In fact I hardly ventured out at all, suspecting that there wouldn't be many insects about. I could perhaps have found a few of those neglected orders of creepy-crawlies which rather intrigue me - and probably bore most other people, and I'd have been content with that.
With coarse rice to eat, with only water to drink,
and my bended arm for a pillow, I am happy.
So instead I 'bended' my back around the garden, planting a honeysuckle, a rose and a passion flower.
Tuesday, 10th March was far better and I grabbed the chance to visit Stefen Leys Pocket Park. Quite a few insects were around; all were diptera and all were basking on foliage or sunny tree trunks.
|Eudasyphora cyanella basks on a sunny tree trunk.|
Stefen Leys Pocket Park, Daventry. 10 March, 2015
This female Eudasyphora cyanella was one of many taking advantage of warm, south-facing tree trunks. The eyes are hairy but in the case of this specimen, only slightly so. The concept of hairy eyes perhaps seems odd to the non-entomologist but it should be remembered that these eyes are compound, and the hairs grow in between the hexagonal facets. Though very common this insect has no common name.
Signs of spring were gradually becoming apparent with a solitary flower of Celandine, Ranunculus ficaria, making a splash of gold beneath a hawthorn bush.
The male catkins of alder were now fully open and, just above them, the reddish, ellipsoid female flowers which will eventually form the 'cones' by which alder is so easily recognised. Do any insects take the pollen? I watched carefully for a few minutes and no insects appeared, but that proves nothing.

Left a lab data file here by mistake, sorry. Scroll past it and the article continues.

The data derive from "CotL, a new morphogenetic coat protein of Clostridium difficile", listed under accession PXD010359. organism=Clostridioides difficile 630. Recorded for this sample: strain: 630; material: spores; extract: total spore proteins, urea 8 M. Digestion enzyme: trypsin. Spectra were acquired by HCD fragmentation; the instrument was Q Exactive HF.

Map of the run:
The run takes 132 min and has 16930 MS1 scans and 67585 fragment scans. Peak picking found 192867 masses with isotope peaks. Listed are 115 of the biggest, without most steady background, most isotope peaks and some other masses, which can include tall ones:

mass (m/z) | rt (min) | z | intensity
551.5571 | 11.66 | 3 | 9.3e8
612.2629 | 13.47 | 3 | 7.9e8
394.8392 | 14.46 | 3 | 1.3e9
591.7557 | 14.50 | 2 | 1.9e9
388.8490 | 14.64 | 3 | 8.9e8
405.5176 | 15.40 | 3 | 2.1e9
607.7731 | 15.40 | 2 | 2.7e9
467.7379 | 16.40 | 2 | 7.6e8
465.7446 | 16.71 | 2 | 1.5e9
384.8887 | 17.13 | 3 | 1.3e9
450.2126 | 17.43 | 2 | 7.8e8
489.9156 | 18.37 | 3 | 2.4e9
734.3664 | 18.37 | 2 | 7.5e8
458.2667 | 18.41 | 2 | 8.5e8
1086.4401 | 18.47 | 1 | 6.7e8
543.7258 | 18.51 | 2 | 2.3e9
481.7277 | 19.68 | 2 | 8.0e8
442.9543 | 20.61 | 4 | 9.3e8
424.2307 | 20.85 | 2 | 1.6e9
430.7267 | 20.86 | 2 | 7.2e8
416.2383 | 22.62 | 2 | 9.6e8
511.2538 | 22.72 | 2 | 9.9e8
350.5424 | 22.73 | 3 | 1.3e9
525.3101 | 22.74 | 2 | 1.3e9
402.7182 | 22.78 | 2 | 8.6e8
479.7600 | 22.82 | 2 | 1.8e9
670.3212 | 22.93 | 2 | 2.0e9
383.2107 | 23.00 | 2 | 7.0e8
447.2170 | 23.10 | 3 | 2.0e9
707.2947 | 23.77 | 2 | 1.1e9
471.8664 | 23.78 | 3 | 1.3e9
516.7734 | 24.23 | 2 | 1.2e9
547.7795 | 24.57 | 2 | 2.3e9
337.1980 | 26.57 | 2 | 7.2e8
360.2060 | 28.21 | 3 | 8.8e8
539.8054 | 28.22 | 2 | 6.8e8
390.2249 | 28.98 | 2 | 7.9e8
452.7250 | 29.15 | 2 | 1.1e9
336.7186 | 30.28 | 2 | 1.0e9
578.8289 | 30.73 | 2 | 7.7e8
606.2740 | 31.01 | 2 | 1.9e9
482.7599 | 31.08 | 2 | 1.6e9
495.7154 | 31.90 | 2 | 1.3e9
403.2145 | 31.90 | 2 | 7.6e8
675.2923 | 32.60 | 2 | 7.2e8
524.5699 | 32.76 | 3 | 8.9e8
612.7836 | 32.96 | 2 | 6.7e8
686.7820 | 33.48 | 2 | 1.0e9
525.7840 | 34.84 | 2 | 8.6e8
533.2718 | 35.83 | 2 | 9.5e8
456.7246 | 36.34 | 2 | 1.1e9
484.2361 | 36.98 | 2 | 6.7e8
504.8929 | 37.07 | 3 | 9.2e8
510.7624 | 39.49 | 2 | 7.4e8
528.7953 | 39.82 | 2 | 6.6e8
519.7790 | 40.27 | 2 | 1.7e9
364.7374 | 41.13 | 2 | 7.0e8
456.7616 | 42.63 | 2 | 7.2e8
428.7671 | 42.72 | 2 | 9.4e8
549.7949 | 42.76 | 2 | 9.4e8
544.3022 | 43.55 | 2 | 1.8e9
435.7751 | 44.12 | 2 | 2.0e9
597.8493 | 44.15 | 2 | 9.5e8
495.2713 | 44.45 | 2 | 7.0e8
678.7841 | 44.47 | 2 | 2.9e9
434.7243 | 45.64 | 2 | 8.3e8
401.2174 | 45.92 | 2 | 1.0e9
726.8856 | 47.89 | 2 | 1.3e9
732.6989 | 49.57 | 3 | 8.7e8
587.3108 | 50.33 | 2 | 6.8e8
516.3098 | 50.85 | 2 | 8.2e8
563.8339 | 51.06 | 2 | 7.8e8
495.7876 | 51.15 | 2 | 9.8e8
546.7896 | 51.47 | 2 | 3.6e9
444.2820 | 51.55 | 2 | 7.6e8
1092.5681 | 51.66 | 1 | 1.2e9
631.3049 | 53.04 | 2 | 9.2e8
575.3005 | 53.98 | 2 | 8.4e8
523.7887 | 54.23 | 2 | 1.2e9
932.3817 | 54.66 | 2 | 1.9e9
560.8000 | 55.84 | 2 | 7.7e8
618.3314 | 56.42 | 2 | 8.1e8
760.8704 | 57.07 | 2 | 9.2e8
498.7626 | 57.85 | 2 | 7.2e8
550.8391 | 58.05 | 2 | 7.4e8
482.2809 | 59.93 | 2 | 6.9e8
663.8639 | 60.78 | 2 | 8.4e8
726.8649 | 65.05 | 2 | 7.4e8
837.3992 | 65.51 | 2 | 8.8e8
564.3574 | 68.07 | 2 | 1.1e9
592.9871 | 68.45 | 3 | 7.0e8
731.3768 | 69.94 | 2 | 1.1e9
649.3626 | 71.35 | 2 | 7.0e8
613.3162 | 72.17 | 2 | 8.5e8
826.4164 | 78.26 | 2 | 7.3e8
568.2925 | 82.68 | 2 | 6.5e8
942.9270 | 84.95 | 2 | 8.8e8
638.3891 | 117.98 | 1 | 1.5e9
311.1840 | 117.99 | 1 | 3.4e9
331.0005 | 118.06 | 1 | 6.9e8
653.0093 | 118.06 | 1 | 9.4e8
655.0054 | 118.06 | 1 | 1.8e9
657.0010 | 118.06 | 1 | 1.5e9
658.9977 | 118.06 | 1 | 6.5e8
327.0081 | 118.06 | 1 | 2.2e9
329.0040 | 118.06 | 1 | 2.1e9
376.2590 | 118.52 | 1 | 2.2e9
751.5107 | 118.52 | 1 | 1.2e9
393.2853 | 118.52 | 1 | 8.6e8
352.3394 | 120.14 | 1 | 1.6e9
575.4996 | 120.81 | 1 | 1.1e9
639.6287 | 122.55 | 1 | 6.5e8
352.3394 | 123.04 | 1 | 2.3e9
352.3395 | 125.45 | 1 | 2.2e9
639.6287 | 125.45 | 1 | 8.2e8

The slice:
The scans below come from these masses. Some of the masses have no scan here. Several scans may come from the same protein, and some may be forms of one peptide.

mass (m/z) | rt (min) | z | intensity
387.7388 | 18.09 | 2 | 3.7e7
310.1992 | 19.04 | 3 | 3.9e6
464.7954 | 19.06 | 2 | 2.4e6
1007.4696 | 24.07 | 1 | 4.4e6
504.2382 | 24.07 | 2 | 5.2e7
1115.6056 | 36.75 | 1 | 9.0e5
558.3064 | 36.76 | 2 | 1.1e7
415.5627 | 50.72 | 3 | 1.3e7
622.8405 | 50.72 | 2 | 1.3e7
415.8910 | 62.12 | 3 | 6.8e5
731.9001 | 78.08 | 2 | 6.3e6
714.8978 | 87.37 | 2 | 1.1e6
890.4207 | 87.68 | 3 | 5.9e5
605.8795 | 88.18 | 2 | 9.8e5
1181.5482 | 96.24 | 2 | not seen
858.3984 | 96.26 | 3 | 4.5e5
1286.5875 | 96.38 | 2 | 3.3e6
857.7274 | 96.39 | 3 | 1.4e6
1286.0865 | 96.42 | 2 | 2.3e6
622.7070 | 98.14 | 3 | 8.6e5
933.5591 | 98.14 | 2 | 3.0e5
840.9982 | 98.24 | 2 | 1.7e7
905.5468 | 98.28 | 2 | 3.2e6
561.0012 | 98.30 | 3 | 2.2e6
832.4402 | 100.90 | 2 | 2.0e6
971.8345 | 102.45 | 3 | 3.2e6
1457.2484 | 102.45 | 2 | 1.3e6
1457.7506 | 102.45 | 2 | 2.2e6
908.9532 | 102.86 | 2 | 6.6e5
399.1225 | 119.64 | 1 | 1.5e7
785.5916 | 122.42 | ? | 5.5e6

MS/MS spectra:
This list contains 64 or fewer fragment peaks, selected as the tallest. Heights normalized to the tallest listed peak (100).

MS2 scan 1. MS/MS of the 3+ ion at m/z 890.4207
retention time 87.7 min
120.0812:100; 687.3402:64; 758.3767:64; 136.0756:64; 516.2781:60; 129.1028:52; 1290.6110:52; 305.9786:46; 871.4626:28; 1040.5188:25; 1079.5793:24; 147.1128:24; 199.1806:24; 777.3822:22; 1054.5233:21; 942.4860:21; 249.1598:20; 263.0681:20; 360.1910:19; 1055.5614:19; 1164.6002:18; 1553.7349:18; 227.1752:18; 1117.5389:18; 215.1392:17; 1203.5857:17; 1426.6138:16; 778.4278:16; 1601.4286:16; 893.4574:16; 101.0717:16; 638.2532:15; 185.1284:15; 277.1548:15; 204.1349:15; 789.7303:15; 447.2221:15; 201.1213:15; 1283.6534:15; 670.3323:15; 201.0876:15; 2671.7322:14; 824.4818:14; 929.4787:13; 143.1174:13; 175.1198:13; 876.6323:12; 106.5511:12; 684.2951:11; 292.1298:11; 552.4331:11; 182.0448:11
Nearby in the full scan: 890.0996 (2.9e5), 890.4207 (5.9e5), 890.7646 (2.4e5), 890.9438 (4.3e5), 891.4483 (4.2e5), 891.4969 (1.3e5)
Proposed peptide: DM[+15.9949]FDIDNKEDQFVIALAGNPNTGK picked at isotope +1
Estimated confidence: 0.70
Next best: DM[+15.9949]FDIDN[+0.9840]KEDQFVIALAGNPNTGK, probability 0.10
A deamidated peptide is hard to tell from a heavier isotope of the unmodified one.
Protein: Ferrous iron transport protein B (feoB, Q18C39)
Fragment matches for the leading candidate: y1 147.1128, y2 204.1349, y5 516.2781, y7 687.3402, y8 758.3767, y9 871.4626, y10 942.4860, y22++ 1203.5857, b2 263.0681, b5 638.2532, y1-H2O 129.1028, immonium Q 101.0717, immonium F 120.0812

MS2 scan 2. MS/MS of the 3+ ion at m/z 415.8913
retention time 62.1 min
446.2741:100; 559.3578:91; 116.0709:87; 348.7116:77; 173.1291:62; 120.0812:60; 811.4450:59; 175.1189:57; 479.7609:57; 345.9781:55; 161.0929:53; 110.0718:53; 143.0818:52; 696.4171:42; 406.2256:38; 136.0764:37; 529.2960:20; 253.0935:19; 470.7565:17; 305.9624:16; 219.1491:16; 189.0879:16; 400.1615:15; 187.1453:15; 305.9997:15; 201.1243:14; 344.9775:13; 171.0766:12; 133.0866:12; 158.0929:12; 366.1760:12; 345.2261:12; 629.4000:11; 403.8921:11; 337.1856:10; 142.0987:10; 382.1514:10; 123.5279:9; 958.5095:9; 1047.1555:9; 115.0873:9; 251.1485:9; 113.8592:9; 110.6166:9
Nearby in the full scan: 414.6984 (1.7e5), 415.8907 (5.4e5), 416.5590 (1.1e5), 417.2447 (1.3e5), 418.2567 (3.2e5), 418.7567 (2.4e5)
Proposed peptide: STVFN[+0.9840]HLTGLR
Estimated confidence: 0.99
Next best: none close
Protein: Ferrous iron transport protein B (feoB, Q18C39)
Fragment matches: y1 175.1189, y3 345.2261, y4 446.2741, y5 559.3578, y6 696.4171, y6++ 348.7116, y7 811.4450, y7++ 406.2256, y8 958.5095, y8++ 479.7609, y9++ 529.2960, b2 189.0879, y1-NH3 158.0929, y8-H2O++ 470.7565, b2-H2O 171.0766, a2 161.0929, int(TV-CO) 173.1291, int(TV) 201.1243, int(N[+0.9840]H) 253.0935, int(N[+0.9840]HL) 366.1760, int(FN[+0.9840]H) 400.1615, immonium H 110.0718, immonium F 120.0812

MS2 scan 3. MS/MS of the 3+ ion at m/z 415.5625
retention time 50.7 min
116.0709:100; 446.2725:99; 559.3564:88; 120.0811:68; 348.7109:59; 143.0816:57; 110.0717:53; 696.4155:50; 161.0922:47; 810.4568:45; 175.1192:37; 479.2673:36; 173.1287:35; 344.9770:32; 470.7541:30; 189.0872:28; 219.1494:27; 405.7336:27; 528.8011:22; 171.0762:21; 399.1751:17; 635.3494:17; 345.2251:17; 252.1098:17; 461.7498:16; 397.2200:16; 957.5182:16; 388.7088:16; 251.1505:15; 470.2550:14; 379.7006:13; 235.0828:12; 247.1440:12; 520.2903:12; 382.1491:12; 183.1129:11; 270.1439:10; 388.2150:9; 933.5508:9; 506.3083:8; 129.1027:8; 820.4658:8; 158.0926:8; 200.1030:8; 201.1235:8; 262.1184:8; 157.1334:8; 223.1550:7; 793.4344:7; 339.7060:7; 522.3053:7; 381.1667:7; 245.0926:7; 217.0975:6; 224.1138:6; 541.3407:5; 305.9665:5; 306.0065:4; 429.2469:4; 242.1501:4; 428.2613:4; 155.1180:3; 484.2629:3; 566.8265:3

I have a penchant for turning over stones or logs. (A penchant is a grubby stick found nearby, useful for turning over equally grubby stones [Not funny, Tony]). Woodlice, centipedes, millipedes and ground beetles are frequently to be found, but today I mostly revealed slugs.
The slug to the right, with dark bands running along the side is Arion distinctus, a common species frequently found in gardens. On the left is a Budapest Slug, Tandonia budapestensis, an equally abundant species. In the bottom left-hand corner is a cluster of translucent slug eggs, perhaps belonging to the Budapest Slug.
This picture is so blurred that I am displaying it only because it is rather interesting. When I got home I was sorting through a few flies when I found that I had unknowingly secured a tiny spider, an immature and unidentifiable member of the Araneidae family. In approximately the middle of the spider is a yellow structure like a tiny sausage.
My first thought was that it is the larva (grub) of a fly called Ogcodes gibbosus, but the grub of that species tends to be pear-shaped. It is more likely to be the grub of an ichneumonid wasp, but as to the species, I haven't a clue. These are not uncommon and I have taken many over the years. The grub positions itself so that the host, i.e. the spider, is unable to dislodge it so it will feed unhindered until its unfortunate host has died. It will then probably pupate within the corpse.
I suspect people rarely feel sorry for spiders but this is a rather grisly death.
For the record, the only other flies recorded were:
Pollenia rudis - a very common 'cluster fly'. Pollenia species have distinctive golden hairs on the thorax.
Calliphora vicina - A blowfly important in forensic work because of its arrival on a corpse
within a fairly precise time frame.
So, only three species, but it's early days yet.